Business Startup Checklist
If you are starting a business it can be an exciting endeavor. Although, such a journey will require a custom strategy and detailed planning. Anyone who’s done it themselves will tell you starting a business isn’t easy. Aside from the extraordinarily lucky, it is one of the most daunting and difficult experiences you will encounter in your lifetime. As such, we’ve compiled a list of tips to guide you on how to start a business.
How to Start a Business Overview:
- Create a Business Plan
- Determine Legal Structure and Legal Formation
- Obtain an EIN Number
- Register for State Taxes and a State Tax ID
- Apply for Local Business Licenses and Permits
- Open a Business Bank Account
- Set Up Accounting
- Obtain Insurance
- Hire Employees
A business plan is a roadmap of your business’ future. Generally, this living document lays out the next 3-5 years of success and how you intend to achieve it. A proper business plan should describe your business goals, the strategies involved, potential problems coupled with solutions for each, organizational structuring of your business and budget forecasting.
Resource: Business Plans: A Step-by-Step Guide
One of the most important decisions you make when starting a new business is choosing a legal structure. Each type of business has its pros and cons. It is generally a best practice to study each in detail and compare against your business priorities. For example: How risk averse are you and your partners? How would you prefer your business be taxed? Get familiar with the requirements for starting a small business.
Resource: How to Choose the Best Business Entity
An EIN, commonly known as a Tax ID, stands for Employer Identification Number and acts as the unique identifying number for a business simpilar to how a Social Security Number is used as a unique ID number for an individual. The IRS uses EINs to identify businesses for tax purposes. When speaking about how to start a business, you should be aware that you’re going to need a Tax ID (EIN) in order to perform many actions, such as opening a small business bank account, hiring employees, etc.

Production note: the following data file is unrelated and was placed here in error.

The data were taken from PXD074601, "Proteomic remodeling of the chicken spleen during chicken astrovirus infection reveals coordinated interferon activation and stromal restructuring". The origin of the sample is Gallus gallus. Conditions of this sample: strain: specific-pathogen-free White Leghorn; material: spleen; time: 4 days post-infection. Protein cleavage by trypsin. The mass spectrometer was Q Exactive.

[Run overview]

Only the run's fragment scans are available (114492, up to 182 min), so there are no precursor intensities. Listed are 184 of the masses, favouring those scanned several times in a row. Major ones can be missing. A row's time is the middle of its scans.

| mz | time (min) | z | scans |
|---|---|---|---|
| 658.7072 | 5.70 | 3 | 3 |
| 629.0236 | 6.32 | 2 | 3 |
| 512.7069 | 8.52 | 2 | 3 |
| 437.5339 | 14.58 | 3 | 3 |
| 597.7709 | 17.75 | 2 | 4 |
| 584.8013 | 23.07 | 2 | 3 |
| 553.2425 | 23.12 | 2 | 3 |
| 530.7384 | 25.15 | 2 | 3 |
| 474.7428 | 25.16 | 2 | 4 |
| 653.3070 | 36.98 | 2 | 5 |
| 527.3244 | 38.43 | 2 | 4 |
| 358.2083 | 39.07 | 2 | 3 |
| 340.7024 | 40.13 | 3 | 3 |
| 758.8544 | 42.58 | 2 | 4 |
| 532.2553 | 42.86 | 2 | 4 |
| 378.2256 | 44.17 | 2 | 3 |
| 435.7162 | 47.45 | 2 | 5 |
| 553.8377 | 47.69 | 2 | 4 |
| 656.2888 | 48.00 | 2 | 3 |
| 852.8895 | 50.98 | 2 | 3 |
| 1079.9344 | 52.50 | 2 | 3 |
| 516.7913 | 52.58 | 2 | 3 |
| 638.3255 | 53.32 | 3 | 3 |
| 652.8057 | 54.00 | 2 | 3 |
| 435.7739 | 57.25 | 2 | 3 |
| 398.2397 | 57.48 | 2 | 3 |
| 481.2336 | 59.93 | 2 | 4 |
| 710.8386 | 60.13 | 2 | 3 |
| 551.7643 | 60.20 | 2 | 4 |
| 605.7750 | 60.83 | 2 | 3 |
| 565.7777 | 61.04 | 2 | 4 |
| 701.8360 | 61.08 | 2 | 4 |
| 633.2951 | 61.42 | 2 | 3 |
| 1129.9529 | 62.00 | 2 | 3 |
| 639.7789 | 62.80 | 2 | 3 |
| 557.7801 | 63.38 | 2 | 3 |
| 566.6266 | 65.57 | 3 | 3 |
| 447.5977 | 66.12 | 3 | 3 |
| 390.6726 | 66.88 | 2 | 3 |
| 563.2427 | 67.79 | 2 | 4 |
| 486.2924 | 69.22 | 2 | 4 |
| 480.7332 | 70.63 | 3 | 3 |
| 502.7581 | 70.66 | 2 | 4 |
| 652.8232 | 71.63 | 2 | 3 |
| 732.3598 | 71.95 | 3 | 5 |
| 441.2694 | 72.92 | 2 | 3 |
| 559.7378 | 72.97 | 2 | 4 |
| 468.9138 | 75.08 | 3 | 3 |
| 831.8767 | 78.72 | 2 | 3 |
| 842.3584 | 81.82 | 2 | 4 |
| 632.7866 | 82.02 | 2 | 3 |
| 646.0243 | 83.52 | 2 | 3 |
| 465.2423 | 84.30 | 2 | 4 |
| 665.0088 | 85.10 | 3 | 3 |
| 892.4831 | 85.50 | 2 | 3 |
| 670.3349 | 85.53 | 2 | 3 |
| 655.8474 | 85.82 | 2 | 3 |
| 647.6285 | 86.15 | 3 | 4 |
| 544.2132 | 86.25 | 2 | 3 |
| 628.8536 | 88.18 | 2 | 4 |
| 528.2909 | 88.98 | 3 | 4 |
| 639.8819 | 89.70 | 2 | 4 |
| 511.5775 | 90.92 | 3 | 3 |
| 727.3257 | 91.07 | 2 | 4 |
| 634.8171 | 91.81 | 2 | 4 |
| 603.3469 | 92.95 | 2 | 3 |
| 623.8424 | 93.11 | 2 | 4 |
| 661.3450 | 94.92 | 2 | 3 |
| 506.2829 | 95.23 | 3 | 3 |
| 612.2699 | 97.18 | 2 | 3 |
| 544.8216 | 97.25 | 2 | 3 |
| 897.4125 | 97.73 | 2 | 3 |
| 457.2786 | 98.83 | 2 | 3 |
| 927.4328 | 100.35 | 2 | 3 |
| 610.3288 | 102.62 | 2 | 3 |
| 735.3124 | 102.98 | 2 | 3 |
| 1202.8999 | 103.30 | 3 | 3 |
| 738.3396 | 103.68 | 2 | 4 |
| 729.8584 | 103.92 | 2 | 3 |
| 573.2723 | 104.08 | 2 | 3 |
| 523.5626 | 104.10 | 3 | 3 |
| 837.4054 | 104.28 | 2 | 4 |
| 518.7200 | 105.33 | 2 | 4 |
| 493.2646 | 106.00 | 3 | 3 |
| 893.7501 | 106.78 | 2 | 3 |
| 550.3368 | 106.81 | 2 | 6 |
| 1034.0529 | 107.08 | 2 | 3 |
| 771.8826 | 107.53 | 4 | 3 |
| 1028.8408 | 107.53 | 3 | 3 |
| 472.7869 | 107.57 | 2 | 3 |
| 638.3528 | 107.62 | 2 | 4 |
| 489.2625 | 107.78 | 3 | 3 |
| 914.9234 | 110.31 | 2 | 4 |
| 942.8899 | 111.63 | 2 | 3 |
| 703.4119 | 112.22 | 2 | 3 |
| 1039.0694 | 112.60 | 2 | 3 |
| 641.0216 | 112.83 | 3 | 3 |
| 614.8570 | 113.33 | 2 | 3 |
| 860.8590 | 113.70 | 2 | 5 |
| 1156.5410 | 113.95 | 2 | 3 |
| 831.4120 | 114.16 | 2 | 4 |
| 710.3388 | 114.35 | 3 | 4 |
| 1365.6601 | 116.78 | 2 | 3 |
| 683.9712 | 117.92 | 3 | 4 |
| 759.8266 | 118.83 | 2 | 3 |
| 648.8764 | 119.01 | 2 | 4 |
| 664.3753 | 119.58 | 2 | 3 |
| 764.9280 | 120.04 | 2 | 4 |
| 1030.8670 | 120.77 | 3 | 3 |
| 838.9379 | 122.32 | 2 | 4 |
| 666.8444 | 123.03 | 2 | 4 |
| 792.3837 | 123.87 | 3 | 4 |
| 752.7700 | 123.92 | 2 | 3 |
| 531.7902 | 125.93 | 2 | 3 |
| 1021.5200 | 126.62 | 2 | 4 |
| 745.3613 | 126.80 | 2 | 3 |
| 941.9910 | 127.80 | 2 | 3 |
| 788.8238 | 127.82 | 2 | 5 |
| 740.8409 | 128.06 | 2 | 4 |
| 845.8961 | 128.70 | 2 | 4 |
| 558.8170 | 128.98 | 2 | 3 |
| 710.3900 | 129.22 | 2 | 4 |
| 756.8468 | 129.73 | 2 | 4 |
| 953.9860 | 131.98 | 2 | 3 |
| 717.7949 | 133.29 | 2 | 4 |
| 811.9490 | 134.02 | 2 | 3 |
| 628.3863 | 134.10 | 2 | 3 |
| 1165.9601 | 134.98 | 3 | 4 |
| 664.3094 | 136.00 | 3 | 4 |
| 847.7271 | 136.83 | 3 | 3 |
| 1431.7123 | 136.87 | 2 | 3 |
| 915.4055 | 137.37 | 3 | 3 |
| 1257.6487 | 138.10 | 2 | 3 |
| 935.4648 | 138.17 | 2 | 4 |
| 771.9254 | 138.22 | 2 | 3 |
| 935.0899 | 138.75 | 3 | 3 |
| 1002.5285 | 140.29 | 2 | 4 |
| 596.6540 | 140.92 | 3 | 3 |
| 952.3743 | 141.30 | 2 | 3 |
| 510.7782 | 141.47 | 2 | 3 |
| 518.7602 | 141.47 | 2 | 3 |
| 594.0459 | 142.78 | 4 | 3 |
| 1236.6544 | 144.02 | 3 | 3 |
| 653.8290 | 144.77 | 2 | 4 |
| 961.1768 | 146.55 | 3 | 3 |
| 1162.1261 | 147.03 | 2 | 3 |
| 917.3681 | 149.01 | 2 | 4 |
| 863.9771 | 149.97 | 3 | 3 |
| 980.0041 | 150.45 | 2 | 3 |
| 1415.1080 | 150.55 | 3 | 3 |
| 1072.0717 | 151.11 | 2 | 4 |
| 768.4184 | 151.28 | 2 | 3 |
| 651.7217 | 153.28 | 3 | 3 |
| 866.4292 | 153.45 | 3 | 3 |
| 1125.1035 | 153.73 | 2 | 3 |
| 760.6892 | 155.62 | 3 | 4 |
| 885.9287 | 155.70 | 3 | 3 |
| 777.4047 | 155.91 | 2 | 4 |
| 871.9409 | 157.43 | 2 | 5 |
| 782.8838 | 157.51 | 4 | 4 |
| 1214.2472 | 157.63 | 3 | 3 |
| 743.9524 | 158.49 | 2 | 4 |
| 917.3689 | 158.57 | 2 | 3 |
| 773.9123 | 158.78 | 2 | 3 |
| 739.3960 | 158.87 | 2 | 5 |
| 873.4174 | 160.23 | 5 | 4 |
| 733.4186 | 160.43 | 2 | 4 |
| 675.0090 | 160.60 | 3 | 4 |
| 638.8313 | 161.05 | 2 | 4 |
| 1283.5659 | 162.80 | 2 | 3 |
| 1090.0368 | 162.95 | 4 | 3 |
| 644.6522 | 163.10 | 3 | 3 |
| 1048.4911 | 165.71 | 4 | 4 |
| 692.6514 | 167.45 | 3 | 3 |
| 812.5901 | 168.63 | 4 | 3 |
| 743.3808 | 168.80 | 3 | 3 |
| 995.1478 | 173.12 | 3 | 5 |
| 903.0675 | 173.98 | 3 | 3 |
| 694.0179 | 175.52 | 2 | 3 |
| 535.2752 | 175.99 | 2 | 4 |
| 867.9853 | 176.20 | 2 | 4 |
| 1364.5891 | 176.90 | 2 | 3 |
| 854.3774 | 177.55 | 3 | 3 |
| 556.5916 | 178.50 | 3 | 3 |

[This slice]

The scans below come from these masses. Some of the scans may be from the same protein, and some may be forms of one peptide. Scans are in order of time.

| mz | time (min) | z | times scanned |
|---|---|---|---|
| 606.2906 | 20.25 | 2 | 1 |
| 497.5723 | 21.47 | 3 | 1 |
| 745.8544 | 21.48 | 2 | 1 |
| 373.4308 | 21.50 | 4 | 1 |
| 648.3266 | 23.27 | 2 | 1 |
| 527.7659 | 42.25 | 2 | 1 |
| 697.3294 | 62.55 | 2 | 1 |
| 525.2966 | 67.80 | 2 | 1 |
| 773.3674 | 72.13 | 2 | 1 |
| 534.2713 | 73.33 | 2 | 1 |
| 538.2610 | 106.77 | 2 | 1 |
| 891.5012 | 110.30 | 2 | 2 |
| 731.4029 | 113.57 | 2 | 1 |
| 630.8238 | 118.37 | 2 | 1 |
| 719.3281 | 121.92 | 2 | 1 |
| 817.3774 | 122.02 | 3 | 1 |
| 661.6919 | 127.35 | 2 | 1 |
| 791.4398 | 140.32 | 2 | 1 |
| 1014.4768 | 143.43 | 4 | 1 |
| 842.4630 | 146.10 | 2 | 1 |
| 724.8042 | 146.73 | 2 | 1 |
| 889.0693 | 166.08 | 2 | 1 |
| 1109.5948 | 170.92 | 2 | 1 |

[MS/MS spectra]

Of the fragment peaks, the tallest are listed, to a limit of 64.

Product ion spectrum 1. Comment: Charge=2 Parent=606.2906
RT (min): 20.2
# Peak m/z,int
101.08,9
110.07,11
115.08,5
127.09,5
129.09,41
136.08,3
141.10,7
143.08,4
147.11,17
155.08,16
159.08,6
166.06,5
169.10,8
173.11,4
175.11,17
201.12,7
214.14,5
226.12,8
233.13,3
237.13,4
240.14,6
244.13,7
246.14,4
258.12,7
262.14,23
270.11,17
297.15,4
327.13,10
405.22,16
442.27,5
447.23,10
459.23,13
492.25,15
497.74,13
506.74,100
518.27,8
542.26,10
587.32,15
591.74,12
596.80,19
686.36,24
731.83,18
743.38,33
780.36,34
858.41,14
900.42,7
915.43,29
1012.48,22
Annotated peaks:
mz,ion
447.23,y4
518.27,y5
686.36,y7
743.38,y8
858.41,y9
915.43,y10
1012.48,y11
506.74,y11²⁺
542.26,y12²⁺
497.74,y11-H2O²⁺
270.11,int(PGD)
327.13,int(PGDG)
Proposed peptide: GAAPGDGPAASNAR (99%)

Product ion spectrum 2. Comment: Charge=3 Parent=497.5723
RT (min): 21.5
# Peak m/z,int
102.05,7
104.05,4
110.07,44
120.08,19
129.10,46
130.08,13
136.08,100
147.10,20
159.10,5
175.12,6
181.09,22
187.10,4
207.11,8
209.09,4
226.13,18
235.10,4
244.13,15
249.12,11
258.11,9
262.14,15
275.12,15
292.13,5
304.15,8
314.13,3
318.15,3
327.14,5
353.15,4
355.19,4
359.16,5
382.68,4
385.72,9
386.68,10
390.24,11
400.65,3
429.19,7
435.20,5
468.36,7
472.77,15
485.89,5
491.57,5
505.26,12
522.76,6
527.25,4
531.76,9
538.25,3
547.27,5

One of the primary requirements for starting a business is registering with your state. Registering a business with your Secretary of State is a step prior to obtaining your State Tax ID. Different from the Federal Tax ID, states have their own State Tax ID. This is a unique number assigned to a business or organization by the state where the business operated. It is primarily used for paying state taxes and hiring employees. Although each state has its own unique process for State Tax ID obtainment, most states enable you to get your State Tax ID the same day you apply.
There are a variety of local permits and licenses which may be mandatory to your business. Whether it’s a tax registration from your local Office of Finance or a required permit for the sale of alcohol, you are likely required to show proof of your EIN Number to complete these applications.
Resource: Find your State Business License Office
Having a bank account is essential to starting a new business. This monumental step in your path to success is typically very straight forward but there are common road blocks in the banking process. When opening your business bank account don’t get stuck at the bank searching for required documents - bring your state’s Incorporation documents, your EIN (Tax ID) Number and all partners who’s names you wish to include on the bank account must be present as well.
Most business owners understand they have to file taxes from the get-go. Why wait until the end of the year to handle one of the most important pieces of your business? Avoid unnecessary costs for late payments, late filings and other fees from the IRS. Handle or hire an accountant to handle your tax responsibilities early and don’t get stuck scrambling at the year’s end. An accountant will help you understand which items you need to provide in order to file on time, such as your Profits & Loss Statement, your business’ EIN Number and other required information.
Resource: Small Business Accounting Checklist
Many industries will require various types of insurance for specific actions to take place. For example: truck drivers need mandatory auto insurance in order to make deliveries on the company’s behalf. Now that you are starting a new business, it is in your best interest to get informed about your insurance options and be familiar with the regulations that apply to your specific type of business.
Hiring your first employee is a milestone for any business, essentially opening the door to more profits and frees up time for owners to focus on high-level priorities. But before the interview process begins, make sure you have everything you need in order to legally hire an employee. You’ll need to obtain an EIN Number and supply your new employee with the appropriate paperwork from the IRS.